See also: "Petition of an Accused Witch,"* a letter sent by Mary Easty shortly before her execution in the Salem witch trials; and "On the Use of Spectral Evidence Against Witches,"* a defense of the trials by Cotton Mather, a noted Puritan clergyman of the time
5. New Orleans Location: New Orleans, Louisiana What's Cool: Bourbon Street and Mardi Gras
Long a city of mystery and vodou (voodoo), New Orleans is also home to some of the creepiest places in the United States. Among the most interesting is St. Louis Cemetery No. 1, the oldest of New Orleans' ornate above-ground cemeteries, which contains the crypt of vodou queen, Marie Laveau. A tall, attractive woman born in Haiti, Laveau became famous during the 1820s when she started working as a fortune-teller for the well-to-do women of New Orleans. Her talents with vodou came to light soon after, and rumor had it she could make people's enemies die (using vodou alone) for a large fee. Her death in 1881 was shrouded in mystery, and today, lucky (or unlucky) visitors to her crypt sometimes report seeing dancing nude ghosts led by a tall woman with a snake coiled around her body.
4. Tower of London Location: London, England What's Cool: The sites of London
Diaphanous apparitions, rattling chains, howling winter winds... The Tower of London* has it all (or so the legends say). In the 900 years since it was first constructed, the Tower has served as, among other things, a tourist attraction, a prison, and a place of execution for some of England's most notorious characters--Henry VIII's infamous wife, Anne Boleyn, lost her head there, and rumor has it that a chained Sir Walter Raleigh still prowls the Tower grounds. The inner fortifications include Bloody Tower, so called from the tradition that the English child-king Edward V* and his brother Richard Plantagenet, Duke of York, were murdered there in 1483; and Devereux Tower, where, in 1478, George Plantagenet, Duke of Clarence, supposedly was drowned in a barrel of wine. Whether haunted or not (that's for visitors to decide), the Tower displays many eerie mementos of times past--including the guillotine that took the lives of Boleyn, Raleigh and others.
3. Paris Catacombs Location: Paris, France What's Cool: Sign above the underground hallways reads "Abandon hope all ye who enter here."
Hidden beneath the streets of Paris are the city's famed catacombs*, long an escape route for revolutionaries, smugglers, and the French Resistance movement battling the Nazis. In this dark, dank underground world rest the remains (primarily the bones) of long-departed Parisians who died when there was no room for them in the city's cemeteries. Many of the bones are arranged neatly, like carefully laid bricks, and visitors (on their walking tour of about 500 yards) shouldn't be alarmed if they encounter hundreds of human skulls - some with teeth missing, some bashed in, some with grinning jaw bones.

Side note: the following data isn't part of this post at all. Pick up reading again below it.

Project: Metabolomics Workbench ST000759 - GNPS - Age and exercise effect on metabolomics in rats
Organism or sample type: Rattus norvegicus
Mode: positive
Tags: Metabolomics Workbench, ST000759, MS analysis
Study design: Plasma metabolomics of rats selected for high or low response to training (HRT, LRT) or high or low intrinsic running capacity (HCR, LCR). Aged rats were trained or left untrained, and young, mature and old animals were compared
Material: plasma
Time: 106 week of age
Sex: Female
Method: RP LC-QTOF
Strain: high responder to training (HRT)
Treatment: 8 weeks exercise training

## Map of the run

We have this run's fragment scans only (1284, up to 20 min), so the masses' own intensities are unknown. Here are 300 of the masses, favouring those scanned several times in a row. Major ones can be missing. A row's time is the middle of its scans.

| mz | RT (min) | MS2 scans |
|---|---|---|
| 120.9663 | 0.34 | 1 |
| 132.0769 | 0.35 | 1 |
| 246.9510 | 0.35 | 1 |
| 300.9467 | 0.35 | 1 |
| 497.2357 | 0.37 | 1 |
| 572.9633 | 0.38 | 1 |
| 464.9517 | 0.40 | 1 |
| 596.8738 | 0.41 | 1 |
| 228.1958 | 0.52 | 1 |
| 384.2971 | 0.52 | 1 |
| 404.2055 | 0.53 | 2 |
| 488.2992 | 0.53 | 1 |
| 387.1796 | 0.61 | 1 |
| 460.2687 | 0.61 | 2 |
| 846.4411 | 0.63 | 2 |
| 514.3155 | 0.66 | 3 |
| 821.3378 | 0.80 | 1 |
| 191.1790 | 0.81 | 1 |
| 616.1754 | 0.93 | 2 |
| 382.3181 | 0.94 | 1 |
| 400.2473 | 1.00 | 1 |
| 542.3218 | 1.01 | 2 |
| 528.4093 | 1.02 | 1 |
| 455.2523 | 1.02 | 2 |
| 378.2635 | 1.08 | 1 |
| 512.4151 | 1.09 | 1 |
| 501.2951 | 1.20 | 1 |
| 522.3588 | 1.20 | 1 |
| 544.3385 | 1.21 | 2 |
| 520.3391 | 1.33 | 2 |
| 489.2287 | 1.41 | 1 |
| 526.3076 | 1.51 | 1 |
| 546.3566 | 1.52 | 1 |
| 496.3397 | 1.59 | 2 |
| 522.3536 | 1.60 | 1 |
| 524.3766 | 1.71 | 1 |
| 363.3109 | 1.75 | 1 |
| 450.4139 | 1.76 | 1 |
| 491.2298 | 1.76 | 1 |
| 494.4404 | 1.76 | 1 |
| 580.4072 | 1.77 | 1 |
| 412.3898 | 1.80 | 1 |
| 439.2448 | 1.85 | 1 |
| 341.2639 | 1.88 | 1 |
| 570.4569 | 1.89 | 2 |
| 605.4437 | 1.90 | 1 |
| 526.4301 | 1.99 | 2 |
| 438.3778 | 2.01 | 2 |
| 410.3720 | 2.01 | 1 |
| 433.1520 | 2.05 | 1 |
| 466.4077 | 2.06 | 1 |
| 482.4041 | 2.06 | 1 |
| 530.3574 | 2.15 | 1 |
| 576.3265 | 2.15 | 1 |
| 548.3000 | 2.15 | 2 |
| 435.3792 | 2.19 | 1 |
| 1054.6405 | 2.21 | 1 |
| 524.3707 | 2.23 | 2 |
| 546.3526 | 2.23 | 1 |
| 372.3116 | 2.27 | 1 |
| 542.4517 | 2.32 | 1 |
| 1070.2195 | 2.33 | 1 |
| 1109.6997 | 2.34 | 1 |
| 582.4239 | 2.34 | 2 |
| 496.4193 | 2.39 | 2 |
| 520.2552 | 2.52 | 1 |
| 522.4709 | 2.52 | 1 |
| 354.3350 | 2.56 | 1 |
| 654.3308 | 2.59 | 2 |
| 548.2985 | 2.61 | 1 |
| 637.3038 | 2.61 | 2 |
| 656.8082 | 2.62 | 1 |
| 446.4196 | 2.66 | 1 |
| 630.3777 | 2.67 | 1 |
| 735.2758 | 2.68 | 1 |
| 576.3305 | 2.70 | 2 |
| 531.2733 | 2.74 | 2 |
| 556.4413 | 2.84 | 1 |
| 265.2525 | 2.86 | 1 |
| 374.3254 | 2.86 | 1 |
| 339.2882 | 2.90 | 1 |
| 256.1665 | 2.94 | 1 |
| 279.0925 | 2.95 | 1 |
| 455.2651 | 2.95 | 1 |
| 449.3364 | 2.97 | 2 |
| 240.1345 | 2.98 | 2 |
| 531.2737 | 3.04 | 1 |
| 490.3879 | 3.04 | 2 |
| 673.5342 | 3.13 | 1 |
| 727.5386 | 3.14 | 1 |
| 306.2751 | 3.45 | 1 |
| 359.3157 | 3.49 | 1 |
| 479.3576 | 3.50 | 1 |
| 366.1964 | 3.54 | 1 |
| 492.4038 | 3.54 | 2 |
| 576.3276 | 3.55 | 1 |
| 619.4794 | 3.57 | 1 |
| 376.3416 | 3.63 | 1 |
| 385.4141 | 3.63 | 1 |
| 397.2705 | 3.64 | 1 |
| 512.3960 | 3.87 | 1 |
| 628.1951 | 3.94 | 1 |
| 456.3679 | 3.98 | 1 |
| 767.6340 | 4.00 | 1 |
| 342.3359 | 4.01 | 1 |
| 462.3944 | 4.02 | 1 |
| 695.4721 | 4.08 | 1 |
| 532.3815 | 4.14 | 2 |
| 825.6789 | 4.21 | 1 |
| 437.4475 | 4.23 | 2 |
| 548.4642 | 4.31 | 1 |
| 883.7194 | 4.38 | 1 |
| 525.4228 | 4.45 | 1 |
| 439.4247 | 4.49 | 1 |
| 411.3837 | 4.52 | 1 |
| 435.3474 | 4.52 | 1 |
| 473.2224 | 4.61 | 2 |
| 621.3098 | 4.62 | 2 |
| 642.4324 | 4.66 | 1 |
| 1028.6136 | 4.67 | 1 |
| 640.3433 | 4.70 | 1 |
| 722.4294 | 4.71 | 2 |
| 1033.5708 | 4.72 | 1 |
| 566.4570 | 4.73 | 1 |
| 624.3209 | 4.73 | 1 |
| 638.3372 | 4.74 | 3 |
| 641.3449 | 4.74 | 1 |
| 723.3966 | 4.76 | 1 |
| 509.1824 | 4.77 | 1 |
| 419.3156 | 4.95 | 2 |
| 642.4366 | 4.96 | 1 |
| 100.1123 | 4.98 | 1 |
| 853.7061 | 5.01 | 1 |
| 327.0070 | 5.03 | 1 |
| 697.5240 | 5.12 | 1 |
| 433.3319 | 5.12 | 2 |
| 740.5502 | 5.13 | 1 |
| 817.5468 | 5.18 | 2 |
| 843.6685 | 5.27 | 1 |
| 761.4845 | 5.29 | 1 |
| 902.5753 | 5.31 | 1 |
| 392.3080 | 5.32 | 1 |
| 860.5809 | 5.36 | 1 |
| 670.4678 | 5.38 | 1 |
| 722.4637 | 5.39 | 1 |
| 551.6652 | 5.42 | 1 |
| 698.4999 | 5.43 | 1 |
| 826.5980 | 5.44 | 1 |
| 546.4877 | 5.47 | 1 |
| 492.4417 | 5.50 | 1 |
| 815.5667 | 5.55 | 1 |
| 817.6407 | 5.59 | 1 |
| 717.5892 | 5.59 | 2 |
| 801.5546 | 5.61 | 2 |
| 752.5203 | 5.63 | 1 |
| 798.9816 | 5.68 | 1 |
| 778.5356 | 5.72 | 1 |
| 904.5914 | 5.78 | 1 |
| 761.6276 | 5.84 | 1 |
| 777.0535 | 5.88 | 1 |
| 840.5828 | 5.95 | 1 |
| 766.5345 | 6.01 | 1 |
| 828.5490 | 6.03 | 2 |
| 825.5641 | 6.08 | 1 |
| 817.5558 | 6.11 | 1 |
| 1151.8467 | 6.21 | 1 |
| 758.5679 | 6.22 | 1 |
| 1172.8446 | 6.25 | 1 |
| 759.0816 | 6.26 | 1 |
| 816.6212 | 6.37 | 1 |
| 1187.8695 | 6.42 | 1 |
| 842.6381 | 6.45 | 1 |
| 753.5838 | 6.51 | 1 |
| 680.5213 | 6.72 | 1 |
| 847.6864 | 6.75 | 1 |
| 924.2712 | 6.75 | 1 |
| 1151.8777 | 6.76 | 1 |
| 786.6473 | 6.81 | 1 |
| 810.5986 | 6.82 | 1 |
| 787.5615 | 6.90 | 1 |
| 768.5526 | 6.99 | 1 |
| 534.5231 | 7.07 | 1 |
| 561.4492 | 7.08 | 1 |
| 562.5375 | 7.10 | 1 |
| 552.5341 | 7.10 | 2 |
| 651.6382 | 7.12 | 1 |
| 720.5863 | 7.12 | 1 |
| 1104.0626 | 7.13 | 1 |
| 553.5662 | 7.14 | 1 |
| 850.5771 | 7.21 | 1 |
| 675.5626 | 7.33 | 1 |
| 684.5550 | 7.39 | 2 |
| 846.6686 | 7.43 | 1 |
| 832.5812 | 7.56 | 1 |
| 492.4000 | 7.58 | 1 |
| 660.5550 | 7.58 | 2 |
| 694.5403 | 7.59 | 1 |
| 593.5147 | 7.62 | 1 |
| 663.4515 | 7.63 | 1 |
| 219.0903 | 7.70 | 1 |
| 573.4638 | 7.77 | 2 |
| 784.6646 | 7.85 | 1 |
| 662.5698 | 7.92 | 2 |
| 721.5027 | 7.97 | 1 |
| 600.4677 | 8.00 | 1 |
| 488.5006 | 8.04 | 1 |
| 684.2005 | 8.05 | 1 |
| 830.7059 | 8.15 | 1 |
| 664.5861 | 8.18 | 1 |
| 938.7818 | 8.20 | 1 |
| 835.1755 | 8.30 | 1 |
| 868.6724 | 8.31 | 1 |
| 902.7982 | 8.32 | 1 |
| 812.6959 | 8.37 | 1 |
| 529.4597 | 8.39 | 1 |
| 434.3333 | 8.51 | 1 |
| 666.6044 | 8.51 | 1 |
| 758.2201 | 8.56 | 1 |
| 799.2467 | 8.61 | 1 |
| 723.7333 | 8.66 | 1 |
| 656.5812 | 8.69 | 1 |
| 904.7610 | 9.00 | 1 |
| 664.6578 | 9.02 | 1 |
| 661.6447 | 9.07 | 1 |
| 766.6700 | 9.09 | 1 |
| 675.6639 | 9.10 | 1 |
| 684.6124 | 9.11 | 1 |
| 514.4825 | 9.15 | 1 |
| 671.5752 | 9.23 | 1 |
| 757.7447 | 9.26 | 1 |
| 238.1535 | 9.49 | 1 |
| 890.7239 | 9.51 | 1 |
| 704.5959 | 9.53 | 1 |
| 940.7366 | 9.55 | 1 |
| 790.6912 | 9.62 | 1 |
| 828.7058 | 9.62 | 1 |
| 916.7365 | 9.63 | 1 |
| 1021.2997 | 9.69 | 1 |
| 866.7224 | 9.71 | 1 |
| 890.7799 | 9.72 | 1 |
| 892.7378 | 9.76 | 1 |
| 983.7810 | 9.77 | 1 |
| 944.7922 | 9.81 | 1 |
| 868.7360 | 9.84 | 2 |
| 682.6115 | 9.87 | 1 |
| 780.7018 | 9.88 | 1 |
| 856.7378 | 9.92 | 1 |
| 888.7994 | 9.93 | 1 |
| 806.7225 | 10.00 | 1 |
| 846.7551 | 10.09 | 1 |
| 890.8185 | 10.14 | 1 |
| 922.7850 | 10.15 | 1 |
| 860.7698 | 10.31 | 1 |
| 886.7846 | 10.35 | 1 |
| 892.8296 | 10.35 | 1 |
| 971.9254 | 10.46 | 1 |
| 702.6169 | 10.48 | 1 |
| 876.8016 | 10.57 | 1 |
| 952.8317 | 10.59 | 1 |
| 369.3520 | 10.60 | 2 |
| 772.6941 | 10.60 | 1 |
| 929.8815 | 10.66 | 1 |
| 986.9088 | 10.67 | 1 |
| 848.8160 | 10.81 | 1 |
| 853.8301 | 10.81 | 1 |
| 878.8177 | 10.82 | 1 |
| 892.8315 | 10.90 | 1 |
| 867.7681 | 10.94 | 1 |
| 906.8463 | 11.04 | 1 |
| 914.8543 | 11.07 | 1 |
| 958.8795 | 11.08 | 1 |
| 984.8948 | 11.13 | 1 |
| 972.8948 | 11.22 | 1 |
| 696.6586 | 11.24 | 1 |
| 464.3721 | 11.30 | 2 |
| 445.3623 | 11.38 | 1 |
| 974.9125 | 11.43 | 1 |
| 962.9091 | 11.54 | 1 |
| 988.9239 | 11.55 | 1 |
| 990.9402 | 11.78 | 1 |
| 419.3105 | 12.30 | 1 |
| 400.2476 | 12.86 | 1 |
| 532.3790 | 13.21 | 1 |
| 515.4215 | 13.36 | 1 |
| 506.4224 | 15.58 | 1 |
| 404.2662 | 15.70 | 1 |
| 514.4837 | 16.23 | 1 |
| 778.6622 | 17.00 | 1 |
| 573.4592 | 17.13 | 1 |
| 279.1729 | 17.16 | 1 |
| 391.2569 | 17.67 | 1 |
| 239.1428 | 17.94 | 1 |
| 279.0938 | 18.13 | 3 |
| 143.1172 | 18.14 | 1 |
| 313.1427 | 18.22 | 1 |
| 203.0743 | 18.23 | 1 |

See also: 360-degree view of the Paris catacombs
2. Haunted Hollywood Location: Hollywood*, California What's Cool: A day trip to San Diego's haunted Hotel Del Coronado
Since the first Tinsel Town star walked the first red carpet, celebrities (dead and alive) have been fascinating creatures. Today, visitors in search of a supernatural celebrity sighting can venture into Hollywood at night and discover the places where the deceased rich and famous like to spend their time. Among the most notorious--the Hollywood Roosevelt Hotel's room 928 (supposedly haunted by actor Montgomery Clift*), the Laugh Factory (and its nightly visits by late comedian Groucho Marx), and the old Hollywood Reporter building (rumored to house reporter William Wilkerson, who died in 1962). If a walking tour isn't your thing, catch a ride on Tour Land's Haunted Hearse, a guided tour that takes visitors to places around town supposedly haunted by celebrities.
1. Lizzie Borden Bed and Breakfast Location: Fall River*, Massachusetts What's Cool: Spend the night at the scene of the crime
In 1892, Andrew Borden and his wife, Abby, were brutally murdered by someone wielding an ax. Although ultimately acquitted of the crime, Borden's youngest daughter, Lizzie*, never regained her precrime innocence, and many folks in Fall River (and around the country) remained convinced that she got away with murder. Today, the house in which the Bordens lived and died is a city landmark, a museum and a bed and breakfast. Anyone interested can visit the murder scene, peruse the collection of Fall River and Borden memorabilia or shop for any number of souvenirs, including coffee mugs, sweat shirts, and even a brick from the Borden chimney (complete with a certificate of authenticity). For those who want an extra creepy experience, the B & B owners treat their overnight guests to a replica of the Bordens' last meal: a breakfast of bananas, johnnycakes, sugar cookies, and coffee.
See also: Creepy Lizzie Borden "children's" rhyme*
Taken from: http://encarta.msn.com/list_CreepiestPlaces/Top_10_Creepiest_Places.html?GT1=6305